Earlier this month, I was invited to deliver a guest lecture to students in the International MBA Program at Bar Ilan University in Ramat Gan. The topic was “Facilitating International Trade” and the students were in the 25-35 age group. Half of them were local Israelis, while the other half were Chinese, Indian, Singaporean and Taiwanese with a good representation of Americans and Europeans as well. Most if not all had worked in the high tech industry for at least a few years and all of them had chosen to do their MBA in Israel to be in close proximity to the local tech ecosystem.
A word about the emergence of international MBA programs in English in Israel: Bar Ilan was the first university to go down this path almost 20 years ago. With the exception of a China-oriented MBA program at the University of Haifa, no other Israeli university had such a program taught in English as recently as 10 years ago. Through extensive research done by the Merage Foundation for US-Israel Trade whom EDI represented in Israel at that time, it was clear that for Israel to develop its MBA programs into something of real value to both the students and local industry, these programs had to take on an international flavor and be taught in English. Today, every major university in the country has such a program.
What struck me about the student body I addressed that day at Bar Ilan was their maturity in understanding and appreciating the diversity and globalization of today’s business world. These young people, most of whom I discovered want to operate their own businesses someday (one even wants to be a future Nobel winner), seem to be driven to pursue success wherever they may find it regardless of the location or the industry. That type of flexibility in young people augurs well for continued development of global business.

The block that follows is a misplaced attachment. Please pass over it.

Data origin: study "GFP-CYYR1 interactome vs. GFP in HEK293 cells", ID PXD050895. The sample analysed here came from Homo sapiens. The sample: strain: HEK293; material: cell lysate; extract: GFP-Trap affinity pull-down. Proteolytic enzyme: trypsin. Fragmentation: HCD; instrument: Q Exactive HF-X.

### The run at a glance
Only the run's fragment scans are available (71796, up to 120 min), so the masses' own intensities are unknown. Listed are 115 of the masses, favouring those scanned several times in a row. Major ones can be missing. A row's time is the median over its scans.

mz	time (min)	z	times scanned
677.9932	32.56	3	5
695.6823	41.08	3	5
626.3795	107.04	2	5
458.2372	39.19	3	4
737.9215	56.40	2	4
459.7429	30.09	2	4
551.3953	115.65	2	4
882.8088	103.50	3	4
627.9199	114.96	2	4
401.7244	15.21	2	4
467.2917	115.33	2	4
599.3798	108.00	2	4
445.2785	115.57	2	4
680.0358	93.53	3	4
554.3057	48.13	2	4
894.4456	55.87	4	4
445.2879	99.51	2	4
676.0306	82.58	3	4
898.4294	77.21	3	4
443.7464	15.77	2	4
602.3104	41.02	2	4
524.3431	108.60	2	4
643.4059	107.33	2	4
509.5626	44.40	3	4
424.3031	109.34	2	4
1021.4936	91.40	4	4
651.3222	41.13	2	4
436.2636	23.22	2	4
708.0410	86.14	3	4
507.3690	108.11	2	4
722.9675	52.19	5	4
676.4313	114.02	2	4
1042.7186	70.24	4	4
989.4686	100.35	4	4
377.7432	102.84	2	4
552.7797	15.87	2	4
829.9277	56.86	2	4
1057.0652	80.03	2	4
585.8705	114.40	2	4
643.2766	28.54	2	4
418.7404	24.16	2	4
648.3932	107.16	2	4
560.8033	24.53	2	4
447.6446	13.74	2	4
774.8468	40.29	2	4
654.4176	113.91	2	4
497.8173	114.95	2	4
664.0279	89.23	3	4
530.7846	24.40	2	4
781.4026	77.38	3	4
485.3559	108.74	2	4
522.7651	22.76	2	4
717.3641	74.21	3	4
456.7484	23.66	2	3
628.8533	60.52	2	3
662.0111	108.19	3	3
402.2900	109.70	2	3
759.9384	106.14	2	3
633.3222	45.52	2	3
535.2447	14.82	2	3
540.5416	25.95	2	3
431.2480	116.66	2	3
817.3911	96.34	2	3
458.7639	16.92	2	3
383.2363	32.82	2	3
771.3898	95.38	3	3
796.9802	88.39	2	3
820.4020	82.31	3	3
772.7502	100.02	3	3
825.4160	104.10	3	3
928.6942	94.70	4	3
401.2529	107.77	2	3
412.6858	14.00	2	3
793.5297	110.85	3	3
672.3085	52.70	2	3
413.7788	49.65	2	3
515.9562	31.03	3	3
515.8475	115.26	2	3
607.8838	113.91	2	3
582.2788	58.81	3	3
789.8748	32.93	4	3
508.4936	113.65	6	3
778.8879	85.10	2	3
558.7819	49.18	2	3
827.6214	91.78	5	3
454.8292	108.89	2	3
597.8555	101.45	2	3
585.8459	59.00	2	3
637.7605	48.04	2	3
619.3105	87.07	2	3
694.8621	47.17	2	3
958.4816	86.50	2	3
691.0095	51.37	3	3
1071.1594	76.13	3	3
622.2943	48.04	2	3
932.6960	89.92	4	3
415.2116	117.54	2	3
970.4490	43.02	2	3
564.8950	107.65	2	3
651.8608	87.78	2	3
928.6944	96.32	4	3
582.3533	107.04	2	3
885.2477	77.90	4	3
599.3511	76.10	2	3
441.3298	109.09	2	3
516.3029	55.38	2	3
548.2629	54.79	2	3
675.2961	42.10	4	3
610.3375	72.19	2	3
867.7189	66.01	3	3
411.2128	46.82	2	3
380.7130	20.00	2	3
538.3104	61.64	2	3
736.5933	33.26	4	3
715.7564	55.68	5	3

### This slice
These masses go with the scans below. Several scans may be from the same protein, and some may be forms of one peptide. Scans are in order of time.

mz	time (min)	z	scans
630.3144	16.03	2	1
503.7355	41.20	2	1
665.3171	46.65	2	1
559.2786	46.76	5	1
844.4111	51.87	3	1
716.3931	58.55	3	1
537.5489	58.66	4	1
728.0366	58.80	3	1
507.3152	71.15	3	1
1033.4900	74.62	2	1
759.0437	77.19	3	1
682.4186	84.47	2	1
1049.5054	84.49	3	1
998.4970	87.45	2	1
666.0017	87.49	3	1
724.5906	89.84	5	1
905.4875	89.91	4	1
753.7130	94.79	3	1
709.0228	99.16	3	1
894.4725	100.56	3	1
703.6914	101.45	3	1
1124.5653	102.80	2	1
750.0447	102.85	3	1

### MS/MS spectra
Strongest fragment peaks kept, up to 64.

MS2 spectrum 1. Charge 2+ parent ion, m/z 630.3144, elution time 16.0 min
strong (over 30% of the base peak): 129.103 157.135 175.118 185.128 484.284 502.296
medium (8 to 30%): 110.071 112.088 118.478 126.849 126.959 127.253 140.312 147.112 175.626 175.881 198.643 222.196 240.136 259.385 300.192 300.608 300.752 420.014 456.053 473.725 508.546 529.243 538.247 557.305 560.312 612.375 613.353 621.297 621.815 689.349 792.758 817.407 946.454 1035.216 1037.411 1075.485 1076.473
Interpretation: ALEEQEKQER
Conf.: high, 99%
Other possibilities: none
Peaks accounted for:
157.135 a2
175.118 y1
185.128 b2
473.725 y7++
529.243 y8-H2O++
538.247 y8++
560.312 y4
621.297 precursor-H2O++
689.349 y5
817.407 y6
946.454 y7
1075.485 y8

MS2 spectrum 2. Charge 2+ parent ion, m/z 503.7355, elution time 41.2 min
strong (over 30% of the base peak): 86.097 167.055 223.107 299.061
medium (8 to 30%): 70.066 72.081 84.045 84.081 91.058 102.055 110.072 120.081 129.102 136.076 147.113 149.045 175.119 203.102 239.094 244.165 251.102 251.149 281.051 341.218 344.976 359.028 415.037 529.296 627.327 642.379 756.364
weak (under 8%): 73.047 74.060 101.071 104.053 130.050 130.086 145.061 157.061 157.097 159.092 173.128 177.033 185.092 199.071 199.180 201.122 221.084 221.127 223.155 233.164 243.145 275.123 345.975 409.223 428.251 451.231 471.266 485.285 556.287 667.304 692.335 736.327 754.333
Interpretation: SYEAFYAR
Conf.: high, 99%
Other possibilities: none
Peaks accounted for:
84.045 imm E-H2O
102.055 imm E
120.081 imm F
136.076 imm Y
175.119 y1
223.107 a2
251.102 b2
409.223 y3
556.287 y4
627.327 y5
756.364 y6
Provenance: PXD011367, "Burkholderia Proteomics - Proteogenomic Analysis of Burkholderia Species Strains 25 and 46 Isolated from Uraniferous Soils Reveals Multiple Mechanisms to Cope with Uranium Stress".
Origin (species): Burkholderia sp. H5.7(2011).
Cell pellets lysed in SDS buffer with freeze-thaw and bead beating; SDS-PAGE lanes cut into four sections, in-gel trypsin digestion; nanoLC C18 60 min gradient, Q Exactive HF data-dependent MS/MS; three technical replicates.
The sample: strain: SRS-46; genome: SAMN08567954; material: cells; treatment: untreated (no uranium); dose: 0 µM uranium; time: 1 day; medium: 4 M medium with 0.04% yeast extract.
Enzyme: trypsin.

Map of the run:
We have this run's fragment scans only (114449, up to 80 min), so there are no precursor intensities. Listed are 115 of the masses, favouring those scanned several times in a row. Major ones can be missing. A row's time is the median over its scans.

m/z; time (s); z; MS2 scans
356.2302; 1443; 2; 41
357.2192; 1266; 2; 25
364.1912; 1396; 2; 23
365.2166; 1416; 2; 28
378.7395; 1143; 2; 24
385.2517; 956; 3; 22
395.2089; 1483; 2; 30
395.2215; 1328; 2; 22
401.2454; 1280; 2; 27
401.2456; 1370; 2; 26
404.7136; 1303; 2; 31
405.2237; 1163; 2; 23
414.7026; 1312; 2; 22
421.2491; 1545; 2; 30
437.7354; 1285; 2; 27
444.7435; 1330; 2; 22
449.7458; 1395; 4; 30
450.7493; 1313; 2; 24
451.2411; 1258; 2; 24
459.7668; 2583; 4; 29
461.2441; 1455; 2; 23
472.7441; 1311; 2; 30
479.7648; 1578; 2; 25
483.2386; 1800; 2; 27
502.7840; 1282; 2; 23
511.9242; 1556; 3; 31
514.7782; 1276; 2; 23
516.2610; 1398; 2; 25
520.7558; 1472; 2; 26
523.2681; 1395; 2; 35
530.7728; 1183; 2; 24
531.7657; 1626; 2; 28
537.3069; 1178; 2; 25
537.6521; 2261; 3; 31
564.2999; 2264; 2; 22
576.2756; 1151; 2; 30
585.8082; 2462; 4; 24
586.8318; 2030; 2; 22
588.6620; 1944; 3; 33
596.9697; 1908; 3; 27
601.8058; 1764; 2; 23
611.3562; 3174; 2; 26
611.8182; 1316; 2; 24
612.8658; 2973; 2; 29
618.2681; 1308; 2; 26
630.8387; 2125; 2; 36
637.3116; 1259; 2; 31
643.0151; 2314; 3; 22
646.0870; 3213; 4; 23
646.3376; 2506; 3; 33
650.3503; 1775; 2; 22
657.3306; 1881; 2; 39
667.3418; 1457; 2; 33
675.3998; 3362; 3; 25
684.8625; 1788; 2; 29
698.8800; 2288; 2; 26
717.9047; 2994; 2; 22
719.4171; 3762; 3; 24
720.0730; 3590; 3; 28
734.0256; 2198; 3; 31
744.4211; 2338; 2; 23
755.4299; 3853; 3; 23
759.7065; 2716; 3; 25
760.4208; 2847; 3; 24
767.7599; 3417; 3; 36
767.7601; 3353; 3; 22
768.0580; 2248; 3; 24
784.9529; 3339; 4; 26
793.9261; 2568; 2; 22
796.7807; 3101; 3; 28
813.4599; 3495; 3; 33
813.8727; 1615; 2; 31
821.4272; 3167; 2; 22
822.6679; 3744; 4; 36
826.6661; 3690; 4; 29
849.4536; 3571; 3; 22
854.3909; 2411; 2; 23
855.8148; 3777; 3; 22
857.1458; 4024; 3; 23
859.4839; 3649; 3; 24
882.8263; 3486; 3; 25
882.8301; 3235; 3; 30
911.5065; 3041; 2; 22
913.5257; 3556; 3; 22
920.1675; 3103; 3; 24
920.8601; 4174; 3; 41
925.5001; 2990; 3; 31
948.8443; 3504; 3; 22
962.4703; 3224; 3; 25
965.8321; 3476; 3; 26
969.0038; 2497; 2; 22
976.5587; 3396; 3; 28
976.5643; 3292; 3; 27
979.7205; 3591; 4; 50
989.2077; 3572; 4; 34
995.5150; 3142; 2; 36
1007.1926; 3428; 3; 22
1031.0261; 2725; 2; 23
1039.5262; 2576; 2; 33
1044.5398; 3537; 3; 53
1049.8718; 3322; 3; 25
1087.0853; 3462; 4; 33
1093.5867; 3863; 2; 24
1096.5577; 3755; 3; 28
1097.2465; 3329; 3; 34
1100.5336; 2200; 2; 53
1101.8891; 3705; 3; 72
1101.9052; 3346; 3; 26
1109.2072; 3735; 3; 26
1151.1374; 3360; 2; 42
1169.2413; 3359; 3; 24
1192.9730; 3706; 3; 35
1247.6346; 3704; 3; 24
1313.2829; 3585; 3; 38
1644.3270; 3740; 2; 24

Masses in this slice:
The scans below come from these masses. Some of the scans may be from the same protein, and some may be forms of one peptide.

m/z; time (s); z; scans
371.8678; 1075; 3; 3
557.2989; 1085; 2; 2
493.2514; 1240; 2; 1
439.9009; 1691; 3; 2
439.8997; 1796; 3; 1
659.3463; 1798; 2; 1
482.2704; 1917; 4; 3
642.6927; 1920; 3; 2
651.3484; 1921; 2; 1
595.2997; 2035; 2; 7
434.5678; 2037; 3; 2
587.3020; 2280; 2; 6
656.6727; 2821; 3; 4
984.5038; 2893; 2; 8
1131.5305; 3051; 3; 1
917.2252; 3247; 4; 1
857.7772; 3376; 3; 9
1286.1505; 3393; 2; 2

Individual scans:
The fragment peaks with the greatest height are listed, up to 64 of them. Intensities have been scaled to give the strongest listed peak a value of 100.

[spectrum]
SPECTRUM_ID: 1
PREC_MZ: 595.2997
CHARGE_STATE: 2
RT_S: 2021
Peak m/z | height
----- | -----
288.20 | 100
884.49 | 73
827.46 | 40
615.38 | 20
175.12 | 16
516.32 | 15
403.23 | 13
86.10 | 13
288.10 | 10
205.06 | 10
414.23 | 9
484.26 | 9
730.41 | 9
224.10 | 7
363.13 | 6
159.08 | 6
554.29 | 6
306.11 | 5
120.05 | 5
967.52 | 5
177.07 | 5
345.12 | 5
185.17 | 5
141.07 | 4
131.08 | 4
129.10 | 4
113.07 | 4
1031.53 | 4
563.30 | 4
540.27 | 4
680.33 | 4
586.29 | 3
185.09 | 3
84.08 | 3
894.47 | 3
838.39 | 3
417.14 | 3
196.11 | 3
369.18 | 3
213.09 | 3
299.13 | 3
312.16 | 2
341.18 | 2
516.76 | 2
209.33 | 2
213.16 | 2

What disappointed me was their appalling lack of awareness of, and adherence to, basic communication protocols that make international business function. We have all heard about the younger generation’s dependency on electronic communication for their social interaction. But what is difficult to internalize until you come face to face with it, is the lack of social skills that comes with this dependency.
I asked, for example, how many people leave messages when they call someone and no one answers? The answer: none. One young man said he only deals with text messages via SMS or some similar vehicle. When I asked him if his phone message told people to send him an SMS instead of leaving a message, he said “no.” And, of course, he had no answer for me when I asked him how people are supposed to know that this is his preference?
Anticipating all of this, I prepared a segment of the talk on “the basics” of communication (e.g. returning phone calls promptly, prompt responses to emails, delivering on what you promise, etc.) which was actually received quite well. Nevertheless, those of us operating in the business world today need to be cognizant of the modus operandi of young people when it comes to communication and not have the expectation that their standards mirror ours. You can imagine the look on their faces when I said that I make it a practice to send an e mail each evening to all of the people with whom I met that day.
But all hope is not lost. Some of the people I met will be leaders in their respective fields in the future and, by then, no doubt they will be using proper and functional communication skills whose value they have come to appreciate.
Sherwin Pomerantz is president of Atid-EDI Ltd., an economic development consulting firm with 26 years’ experience in assisting overseas companies and public entities in their export promotion and foreign direct investment attraction efforts.